DAVID GREENE, HOST:
The president of Guatemala, Jimmy Morales, came to office promising to end corruption, but he's also under investigation by an anti-corruption commission backed by the United Nations, and so he took things in his own hands and decided to shut the commission down. NPR's John Burnett reports.
JOHN BURNETT, BYLINE: The International Commission Against Impunity in Guatemala is known by its Spanish acronym CICIG. It was created 12 years ago in concert with the United Nations around the idea that military and government elites cannot continue plundering public funds if this enfeebled country was to move forward after three decades of savage civil war. Since then, the commission has racked up an impressive record - 310 convictions, 34 legal reforms submitted to the Guatemalan Congress, two former presidents currently in jail on corruption charges and the sitting president is under investigation for campaign finance shenanigans.
KATE DOYLE: CICIG is this great international experiment in criminal investigation and judicial reform, and there's not been anything like it anywhere in the world.
BURNETT: Kate Doyle is a senior analyst at the National Security Archive and a veteran of human rights work in Guatemala.
DOYLE: President Morales' decision to cancel the mandate of CICIG and essentially order its investigations to come to a grinding halt is a terrible blow to the progress that Guatemala has made in justice.
BURNETT: President Morales announced Friday he will not renew the mandate of CICIG when it expires in 12 months and that it's time to transfer their mission to the Guatemalan attorney general's office. Morales appeared in front of a phalanx of dozens of stern military officials, and shortly before his press conference, a column of olive green Jeeps with soldiers and machine gun turrets rolled past CICIG headquarters. The U.S. embassy, which gave the armed vehicles to the police for crime fighting, warned Guatemala not to misuse them. The embassy also reaffirmed its support for CICIG. The United States is a major financial backer of the anti-graft commission. Guatemalan observers consider the use of security forces in these two instances on Friday to be a menacing replay of the bad old days of the 1980s when military coups made Guatemala a pariah state in Latin America.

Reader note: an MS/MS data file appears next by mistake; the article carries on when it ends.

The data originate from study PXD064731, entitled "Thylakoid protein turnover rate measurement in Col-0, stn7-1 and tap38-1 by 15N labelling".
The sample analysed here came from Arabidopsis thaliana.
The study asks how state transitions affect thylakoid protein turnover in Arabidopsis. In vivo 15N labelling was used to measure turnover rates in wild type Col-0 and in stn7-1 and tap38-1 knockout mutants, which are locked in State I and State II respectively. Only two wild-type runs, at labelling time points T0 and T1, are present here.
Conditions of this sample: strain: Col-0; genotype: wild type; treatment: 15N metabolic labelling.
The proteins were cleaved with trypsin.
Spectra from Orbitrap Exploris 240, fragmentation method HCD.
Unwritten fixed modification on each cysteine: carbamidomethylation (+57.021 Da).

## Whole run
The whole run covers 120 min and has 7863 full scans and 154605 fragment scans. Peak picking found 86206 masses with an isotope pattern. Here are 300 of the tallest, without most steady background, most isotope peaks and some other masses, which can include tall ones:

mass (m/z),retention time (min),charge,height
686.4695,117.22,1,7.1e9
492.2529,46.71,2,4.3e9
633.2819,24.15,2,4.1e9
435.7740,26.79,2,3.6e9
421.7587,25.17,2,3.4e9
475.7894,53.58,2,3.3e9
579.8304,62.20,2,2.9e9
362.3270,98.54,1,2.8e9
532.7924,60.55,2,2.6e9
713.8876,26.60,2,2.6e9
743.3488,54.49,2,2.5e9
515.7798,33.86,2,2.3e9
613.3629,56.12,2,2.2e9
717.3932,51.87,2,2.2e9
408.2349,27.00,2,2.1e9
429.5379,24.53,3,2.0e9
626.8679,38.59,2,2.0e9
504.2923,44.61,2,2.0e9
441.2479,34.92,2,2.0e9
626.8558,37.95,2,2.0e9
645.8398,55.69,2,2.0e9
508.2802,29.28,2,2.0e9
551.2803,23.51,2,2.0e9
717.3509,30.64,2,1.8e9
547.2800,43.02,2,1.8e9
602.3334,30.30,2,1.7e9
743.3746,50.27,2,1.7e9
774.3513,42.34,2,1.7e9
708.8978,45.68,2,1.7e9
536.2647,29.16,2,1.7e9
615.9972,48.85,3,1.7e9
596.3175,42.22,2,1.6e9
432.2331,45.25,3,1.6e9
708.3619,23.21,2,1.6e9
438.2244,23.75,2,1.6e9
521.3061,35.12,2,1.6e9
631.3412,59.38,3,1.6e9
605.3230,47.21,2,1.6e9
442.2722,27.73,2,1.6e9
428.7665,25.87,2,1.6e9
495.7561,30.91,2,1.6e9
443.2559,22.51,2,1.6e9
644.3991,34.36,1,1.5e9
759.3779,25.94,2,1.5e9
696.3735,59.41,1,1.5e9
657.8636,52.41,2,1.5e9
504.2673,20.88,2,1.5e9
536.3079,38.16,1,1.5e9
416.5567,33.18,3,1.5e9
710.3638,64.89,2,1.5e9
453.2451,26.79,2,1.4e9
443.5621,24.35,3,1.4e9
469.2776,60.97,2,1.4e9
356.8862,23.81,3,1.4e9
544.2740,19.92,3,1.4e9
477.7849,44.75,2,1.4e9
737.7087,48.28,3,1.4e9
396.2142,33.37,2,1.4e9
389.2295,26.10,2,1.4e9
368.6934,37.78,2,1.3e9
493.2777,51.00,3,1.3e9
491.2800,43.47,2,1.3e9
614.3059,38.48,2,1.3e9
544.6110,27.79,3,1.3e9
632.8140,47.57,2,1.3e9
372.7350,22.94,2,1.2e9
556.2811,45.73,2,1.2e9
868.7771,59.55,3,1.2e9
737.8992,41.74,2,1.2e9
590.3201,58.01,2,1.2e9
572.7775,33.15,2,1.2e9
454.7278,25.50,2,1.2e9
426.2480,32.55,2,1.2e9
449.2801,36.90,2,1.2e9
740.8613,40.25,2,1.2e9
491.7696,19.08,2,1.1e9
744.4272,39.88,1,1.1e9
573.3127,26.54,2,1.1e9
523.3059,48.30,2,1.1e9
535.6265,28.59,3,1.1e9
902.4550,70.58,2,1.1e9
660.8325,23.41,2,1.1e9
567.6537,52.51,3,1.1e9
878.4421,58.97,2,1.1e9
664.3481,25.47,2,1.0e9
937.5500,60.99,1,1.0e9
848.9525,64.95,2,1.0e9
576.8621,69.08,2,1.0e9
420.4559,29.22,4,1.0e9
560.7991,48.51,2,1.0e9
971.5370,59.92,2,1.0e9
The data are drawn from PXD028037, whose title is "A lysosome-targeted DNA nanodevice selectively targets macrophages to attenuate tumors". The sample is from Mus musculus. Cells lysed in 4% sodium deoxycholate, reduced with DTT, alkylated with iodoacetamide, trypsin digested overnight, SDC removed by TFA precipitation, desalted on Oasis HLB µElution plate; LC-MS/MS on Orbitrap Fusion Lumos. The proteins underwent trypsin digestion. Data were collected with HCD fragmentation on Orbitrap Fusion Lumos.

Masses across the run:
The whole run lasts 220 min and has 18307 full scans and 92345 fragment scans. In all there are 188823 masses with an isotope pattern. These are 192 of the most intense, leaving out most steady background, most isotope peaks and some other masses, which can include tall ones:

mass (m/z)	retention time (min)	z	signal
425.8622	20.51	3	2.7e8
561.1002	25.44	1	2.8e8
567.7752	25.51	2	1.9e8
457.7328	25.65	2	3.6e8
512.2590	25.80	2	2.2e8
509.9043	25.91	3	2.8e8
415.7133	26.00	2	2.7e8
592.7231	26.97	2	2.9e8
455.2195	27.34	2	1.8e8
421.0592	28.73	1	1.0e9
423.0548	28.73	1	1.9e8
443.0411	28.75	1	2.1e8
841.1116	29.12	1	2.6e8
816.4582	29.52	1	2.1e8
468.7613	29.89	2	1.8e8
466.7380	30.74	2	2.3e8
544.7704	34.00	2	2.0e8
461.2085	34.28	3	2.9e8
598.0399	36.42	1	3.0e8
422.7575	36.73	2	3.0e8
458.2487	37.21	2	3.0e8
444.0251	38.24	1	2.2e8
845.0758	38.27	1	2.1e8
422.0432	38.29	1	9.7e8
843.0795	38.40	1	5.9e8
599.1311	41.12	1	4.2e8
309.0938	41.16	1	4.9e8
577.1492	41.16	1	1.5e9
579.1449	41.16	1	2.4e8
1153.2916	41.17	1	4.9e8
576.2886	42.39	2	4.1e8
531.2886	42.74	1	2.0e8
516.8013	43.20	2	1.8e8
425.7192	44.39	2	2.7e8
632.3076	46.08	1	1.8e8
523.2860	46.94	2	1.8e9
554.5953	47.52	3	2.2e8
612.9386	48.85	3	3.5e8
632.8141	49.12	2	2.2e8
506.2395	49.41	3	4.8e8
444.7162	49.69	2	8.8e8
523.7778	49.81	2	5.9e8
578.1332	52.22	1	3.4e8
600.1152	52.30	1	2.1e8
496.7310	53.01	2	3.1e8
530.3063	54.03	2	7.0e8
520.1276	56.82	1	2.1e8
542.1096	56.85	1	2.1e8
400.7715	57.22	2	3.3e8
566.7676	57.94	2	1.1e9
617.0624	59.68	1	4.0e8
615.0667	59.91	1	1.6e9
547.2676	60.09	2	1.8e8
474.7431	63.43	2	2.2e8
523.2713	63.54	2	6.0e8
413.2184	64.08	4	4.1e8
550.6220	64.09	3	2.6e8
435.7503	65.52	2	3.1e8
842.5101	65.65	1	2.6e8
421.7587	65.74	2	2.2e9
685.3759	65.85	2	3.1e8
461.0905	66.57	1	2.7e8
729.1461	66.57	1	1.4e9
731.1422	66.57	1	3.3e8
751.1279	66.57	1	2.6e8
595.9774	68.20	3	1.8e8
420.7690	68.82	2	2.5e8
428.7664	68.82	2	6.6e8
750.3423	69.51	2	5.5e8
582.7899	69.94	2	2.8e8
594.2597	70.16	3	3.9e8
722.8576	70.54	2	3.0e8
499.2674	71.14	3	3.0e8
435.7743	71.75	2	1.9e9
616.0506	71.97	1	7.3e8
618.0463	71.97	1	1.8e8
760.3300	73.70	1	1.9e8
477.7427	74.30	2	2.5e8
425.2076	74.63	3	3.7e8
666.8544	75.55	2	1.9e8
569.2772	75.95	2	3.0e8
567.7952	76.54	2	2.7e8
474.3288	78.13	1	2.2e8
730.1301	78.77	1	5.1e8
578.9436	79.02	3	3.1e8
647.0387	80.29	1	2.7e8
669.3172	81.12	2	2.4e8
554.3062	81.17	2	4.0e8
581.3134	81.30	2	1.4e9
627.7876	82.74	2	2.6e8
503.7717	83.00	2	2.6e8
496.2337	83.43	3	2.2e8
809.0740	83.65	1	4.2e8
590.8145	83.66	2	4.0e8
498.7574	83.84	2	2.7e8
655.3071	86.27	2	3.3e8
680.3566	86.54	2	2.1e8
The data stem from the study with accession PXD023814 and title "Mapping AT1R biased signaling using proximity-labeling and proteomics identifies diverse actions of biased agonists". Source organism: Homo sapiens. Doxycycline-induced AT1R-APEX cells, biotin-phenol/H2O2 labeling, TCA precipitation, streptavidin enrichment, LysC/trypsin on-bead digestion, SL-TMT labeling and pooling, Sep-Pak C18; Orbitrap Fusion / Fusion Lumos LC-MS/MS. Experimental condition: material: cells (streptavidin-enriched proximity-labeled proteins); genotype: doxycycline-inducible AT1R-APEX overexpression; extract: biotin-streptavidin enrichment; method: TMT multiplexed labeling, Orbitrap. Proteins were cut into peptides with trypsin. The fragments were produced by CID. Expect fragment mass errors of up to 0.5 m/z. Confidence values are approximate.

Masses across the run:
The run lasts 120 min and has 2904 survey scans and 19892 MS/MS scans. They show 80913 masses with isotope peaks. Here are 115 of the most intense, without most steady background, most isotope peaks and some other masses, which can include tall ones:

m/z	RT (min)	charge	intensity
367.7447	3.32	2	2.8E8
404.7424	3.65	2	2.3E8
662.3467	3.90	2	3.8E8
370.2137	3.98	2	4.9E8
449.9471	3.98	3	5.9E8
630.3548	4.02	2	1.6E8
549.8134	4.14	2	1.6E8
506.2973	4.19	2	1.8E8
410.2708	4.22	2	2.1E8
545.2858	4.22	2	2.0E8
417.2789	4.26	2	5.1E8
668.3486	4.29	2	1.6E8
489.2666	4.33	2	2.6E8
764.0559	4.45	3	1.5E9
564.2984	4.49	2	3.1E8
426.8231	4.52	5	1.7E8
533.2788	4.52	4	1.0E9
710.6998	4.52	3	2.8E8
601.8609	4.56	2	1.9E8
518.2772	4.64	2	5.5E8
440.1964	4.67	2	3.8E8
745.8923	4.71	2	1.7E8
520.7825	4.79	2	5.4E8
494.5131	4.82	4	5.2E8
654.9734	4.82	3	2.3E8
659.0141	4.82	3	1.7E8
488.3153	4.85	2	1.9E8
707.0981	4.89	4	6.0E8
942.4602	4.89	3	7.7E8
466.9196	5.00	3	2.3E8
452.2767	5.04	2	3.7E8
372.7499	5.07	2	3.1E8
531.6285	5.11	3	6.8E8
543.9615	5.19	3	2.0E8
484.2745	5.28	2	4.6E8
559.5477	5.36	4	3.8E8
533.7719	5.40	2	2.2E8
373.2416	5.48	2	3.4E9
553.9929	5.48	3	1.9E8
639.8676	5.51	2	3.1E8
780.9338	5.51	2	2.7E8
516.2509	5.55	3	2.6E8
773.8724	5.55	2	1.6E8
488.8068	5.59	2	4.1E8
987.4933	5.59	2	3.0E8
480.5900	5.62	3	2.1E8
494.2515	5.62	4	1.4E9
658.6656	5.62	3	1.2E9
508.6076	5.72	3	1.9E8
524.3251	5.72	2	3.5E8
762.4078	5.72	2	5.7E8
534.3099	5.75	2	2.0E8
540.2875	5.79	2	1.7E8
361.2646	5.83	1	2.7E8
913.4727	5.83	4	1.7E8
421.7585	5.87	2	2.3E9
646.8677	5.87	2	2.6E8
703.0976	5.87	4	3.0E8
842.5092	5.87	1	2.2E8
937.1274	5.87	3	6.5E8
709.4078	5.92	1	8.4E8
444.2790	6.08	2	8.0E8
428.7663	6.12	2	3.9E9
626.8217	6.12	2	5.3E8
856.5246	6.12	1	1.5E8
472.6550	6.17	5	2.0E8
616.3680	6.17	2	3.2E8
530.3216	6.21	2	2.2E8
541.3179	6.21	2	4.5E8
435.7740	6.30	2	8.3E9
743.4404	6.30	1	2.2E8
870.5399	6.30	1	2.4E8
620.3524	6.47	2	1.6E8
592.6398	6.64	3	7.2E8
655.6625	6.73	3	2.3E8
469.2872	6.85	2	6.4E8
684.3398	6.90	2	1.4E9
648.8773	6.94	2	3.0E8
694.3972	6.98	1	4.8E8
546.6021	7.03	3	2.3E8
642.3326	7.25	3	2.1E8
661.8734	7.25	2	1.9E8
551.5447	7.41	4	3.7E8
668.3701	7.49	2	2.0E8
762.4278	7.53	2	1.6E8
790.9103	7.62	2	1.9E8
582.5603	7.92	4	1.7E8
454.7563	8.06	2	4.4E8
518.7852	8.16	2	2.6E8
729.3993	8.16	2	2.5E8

ALEJANDRO RODRIGUEZ: (Speaking Spanish).
BURNETT: "The president has chosen to take the side of illegality," says longtime Guatemalan human rights lawyer Alejandro Rodriguez. "This is extremely grave. The message the president has sent is basically a coup d'etat." The military procession clearly rattled workers inside CICIG. Matias Ponce is their spokesman.
MATIAS PONCE: As an international organization, you know, we have the immunities, and we expect that the government protect our headquarters. And if you see militares outside, it's not a good sign for an international body.
BURNETT: President Morales has accused CICIG of sowing judicial terror. He's being investigated for using illegal campaign donations to bankroll his 2015 election, and his brother and one of his sons were arrested for fraud.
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BURNETT: Gauging from a dozen interviews in the plaza in front of the green stone national palace yesterday, the work of CICIG remains popular, and the president's decision to kick them out of the country is troubling.
DORA SOLIS: (Speaking Spanish).
BURNETT: "CICIG is working correctly to combat all the corrupt government officials," says Dora Solis, a 64-year-old housewife. "It's they who stand to lose if CICIG continues to do its work in Guatemala." To bring it home to Americans, one longtime Guatemala-watcher put it this way - imagine that President Trump wakes up one morning and announces he's shutting down the Mueller investigation. That's what just happened in Guatemala. John Burnett, NPR News, Guatemala City.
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